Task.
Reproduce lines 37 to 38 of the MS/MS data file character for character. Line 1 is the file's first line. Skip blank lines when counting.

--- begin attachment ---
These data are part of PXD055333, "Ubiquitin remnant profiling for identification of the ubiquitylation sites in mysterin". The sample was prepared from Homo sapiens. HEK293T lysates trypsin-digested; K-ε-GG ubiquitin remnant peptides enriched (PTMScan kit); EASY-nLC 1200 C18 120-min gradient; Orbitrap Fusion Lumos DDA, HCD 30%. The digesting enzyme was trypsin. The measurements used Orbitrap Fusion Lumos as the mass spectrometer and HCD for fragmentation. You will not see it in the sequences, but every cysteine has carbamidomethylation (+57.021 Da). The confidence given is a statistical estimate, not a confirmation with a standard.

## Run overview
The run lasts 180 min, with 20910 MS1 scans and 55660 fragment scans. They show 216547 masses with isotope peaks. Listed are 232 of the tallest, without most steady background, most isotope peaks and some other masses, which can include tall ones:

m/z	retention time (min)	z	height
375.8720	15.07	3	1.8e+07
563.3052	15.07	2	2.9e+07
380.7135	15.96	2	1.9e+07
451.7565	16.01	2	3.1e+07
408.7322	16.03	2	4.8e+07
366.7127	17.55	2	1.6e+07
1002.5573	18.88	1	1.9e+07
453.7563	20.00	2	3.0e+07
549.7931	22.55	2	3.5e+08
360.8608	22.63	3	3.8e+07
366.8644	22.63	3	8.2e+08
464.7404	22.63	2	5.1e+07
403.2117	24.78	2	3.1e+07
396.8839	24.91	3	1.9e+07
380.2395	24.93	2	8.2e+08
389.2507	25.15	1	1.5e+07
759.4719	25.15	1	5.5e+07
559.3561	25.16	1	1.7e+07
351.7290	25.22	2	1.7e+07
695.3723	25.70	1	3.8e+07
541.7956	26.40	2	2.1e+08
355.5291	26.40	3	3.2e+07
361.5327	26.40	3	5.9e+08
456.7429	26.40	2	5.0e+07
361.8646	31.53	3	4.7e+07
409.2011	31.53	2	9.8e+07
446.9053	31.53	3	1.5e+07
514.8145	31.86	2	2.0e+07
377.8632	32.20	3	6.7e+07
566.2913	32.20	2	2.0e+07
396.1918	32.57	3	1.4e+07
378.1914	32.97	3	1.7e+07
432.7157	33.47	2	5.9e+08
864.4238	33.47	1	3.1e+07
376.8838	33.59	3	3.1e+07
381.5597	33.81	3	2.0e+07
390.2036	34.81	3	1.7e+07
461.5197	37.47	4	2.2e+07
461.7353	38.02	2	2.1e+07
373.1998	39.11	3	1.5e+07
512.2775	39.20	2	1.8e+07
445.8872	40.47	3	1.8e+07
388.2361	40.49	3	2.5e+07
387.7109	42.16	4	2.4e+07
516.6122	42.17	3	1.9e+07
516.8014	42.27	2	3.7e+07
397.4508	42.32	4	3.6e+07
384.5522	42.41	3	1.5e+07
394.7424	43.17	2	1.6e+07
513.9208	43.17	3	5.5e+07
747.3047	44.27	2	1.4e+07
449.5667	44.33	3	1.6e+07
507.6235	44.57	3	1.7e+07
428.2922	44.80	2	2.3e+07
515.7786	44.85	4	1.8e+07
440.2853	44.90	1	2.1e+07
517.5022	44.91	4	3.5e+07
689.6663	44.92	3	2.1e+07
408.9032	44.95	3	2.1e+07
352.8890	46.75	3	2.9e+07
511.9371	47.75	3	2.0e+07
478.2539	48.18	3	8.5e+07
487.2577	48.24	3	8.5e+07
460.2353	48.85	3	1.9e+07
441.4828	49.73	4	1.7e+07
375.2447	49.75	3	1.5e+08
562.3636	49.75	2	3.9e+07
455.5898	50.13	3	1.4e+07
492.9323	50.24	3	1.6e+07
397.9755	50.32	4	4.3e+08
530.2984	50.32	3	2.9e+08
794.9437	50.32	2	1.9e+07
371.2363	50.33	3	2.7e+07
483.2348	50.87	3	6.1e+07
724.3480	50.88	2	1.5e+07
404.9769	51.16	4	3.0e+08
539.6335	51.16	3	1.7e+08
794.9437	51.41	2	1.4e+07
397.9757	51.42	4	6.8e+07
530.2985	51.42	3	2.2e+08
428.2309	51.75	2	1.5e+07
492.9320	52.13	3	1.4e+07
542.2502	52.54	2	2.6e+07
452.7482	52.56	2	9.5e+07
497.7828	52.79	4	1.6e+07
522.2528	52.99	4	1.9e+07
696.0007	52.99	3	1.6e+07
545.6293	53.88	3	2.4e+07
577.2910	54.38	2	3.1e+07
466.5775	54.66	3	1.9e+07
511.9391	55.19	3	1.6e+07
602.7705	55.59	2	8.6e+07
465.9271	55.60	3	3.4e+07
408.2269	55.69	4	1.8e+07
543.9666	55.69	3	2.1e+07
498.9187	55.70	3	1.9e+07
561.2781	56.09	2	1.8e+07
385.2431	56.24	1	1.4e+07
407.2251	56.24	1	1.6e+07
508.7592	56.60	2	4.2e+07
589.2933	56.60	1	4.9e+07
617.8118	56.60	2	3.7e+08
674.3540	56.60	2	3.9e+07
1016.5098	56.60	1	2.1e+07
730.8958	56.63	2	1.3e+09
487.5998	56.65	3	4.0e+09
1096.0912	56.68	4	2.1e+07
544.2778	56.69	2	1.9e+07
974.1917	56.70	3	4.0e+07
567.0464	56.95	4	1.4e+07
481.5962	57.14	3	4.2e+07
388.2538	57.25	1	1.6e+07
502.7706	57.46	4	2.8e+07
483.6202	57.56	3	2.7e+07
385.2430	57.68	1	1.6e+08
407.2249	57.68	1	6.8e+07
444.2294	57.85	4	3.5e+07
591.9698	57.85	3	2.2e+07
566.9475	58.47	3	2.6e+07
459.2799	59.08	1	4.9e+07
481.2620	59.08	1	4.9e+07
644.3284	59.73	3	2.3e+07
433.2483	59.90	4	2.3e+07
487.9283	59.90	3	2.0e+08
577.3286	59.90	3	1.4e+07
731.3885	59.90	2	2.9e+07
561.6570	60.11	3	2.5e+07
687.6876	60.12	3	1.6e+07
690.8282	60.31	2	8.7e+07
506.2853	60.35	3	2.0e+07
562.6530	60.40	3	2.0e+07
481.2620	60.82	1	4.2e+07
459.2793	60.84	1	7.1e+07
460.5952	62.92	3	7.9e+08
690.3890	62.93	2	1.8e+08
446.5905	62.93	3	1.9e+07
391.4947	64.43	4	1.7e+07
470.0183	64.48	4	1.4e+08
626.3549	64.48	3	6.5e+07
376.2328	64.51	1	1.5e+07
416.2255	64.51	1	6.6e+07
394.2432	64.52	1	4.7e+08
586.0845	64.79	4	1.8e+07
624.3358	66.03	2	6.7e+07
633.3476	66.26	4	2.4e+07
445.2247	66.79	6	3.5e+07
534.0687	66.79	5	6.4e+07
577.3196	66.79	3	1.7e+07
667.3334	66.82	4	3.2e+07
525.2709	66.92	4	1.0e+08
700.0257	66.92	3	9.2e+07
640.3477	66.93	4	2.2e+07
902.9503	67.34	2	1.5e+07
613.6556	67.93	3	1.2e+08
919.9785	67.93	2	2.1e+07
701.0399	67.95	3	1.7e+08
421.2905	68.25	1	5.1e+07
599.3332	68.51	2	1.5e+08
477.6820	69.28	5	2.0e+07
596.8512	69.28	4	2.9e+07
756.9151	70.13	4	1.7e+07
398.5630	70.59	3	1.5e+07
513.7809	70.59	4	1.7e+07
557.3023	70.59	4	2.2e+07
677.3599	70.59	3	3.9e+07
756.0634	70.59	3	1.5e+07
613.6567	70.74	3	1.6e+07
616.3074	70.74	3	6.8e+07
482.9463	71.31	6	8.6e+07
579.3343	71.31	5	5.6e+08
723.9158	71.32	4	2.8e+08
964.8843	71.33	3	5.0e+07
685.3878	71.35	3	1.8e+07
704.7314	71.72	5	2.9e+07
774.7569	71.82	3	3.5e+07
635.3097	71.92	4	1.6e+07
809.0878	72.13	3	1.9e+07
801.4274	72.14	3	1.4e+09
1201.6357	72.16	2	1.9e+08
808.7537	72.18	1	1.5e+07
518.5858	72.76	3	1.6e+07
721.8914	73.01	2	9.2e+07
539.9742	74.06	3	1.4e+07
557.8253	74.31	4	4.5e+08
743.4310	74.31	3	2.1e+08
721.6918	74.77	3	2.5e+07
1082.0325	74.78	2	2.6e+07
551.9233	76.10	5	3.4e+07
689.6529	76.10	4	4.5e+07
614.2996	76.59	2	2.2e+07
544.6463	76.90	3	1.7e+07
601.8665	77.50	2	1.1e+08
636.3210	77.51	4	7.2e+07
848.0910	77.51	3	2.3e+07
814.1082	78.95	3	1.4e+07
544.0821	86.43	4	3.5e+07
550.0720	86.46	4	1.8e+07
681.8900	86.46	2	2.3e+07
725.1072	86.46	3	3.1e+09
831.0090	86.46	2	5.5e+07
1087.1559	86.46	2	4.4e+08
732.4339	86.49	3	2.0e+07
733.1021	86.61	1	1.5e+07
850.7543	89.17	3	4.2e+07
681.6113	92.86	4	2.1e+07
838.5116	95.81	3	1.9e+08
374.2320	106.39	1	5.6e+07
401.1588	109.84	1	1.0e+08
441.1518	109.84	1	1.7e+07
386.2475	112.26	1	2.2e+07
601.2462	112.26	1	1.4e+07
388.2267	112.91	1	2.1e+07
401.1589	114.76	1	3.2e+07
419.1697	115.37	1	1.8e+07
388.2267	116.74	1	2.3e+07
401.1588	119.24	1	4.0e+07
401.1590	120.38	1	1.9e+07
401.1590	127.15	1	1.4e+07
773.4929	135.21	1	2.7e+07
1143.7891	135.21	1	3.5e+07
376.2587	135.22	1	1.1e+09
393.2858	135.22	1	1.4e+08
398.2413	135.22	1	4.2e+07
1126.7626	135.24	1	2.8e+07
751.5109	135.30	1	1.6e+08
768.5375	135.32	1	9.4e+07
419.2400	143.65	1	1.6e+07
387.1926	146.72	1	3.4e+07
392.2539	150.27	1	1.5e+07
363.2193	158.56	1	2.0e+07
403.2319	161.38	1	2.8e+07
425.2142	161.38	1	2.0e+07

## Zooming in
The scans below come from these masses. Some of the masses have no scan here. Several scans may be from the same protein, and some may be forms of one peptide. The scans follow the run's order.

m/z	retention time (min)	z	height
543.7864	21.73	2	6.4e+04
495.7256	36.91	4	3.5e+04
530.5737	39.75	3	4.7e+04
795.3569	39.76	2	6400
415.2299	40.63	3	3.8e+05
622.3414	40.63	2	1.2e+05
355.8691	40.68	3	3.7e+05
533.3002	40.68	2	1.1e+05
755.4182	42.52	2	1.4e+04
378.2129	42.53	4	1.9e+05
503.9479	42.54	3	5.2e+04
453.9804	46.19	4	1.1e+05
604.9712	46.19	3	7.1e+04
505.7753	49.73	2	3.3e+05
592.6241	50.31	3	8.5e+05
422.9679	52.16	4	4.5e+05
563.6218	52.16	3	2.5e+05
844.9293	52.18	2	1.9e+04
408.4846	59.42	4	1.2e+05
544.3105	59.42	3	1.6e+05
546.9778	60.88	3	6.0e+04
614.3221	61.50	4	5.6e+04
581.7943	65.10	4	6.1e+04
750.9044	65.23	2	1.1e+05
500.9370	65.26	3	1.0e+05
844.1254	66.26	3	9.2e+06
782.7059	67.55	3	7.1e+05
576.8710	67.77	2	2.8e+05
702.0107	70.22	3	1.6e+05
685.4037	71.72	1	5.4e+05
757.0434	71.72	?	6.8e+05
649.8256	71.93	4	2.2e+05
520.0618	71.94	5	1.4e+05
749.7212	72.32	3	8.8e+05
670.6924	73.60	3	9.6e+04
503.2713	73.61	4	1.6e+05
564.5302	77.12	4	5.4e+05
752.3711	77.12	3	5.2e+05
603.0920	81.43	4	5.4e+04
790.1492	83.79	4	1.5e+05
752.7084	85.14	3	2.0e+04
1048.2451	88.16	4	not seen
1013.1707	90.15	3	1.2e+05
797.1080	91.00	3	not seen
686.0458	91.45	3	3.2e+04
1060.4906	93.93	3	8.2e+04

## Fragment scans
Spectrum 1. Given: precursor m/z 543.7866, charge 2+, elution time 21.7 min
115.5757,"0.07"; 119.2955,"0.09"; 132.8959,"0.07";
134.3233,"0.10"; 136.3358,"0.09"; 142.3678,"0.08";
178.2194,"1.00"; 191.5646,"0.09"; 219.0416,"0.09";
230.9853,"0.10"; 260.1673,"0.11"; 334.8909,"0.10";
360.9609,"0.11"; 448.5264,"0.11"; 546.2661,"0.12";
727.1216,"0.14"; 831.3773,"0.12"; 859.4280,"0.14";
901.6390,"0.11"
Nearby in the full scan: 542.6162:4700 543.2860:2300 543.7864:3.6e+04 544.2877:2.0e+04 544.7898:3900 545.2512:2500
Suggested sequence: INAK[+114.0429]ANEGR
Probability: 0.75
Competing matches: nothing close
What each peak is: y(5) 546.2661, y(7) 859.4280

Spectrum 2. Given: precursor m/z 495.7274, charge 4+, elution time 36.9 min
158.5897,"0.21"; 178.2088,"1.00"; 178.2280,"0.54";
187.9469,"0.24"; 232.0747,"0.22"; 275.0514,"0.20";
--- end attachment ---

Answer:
432.7157	33.47	2	5.9e+08
864.4238	33.47	1	3.1e+07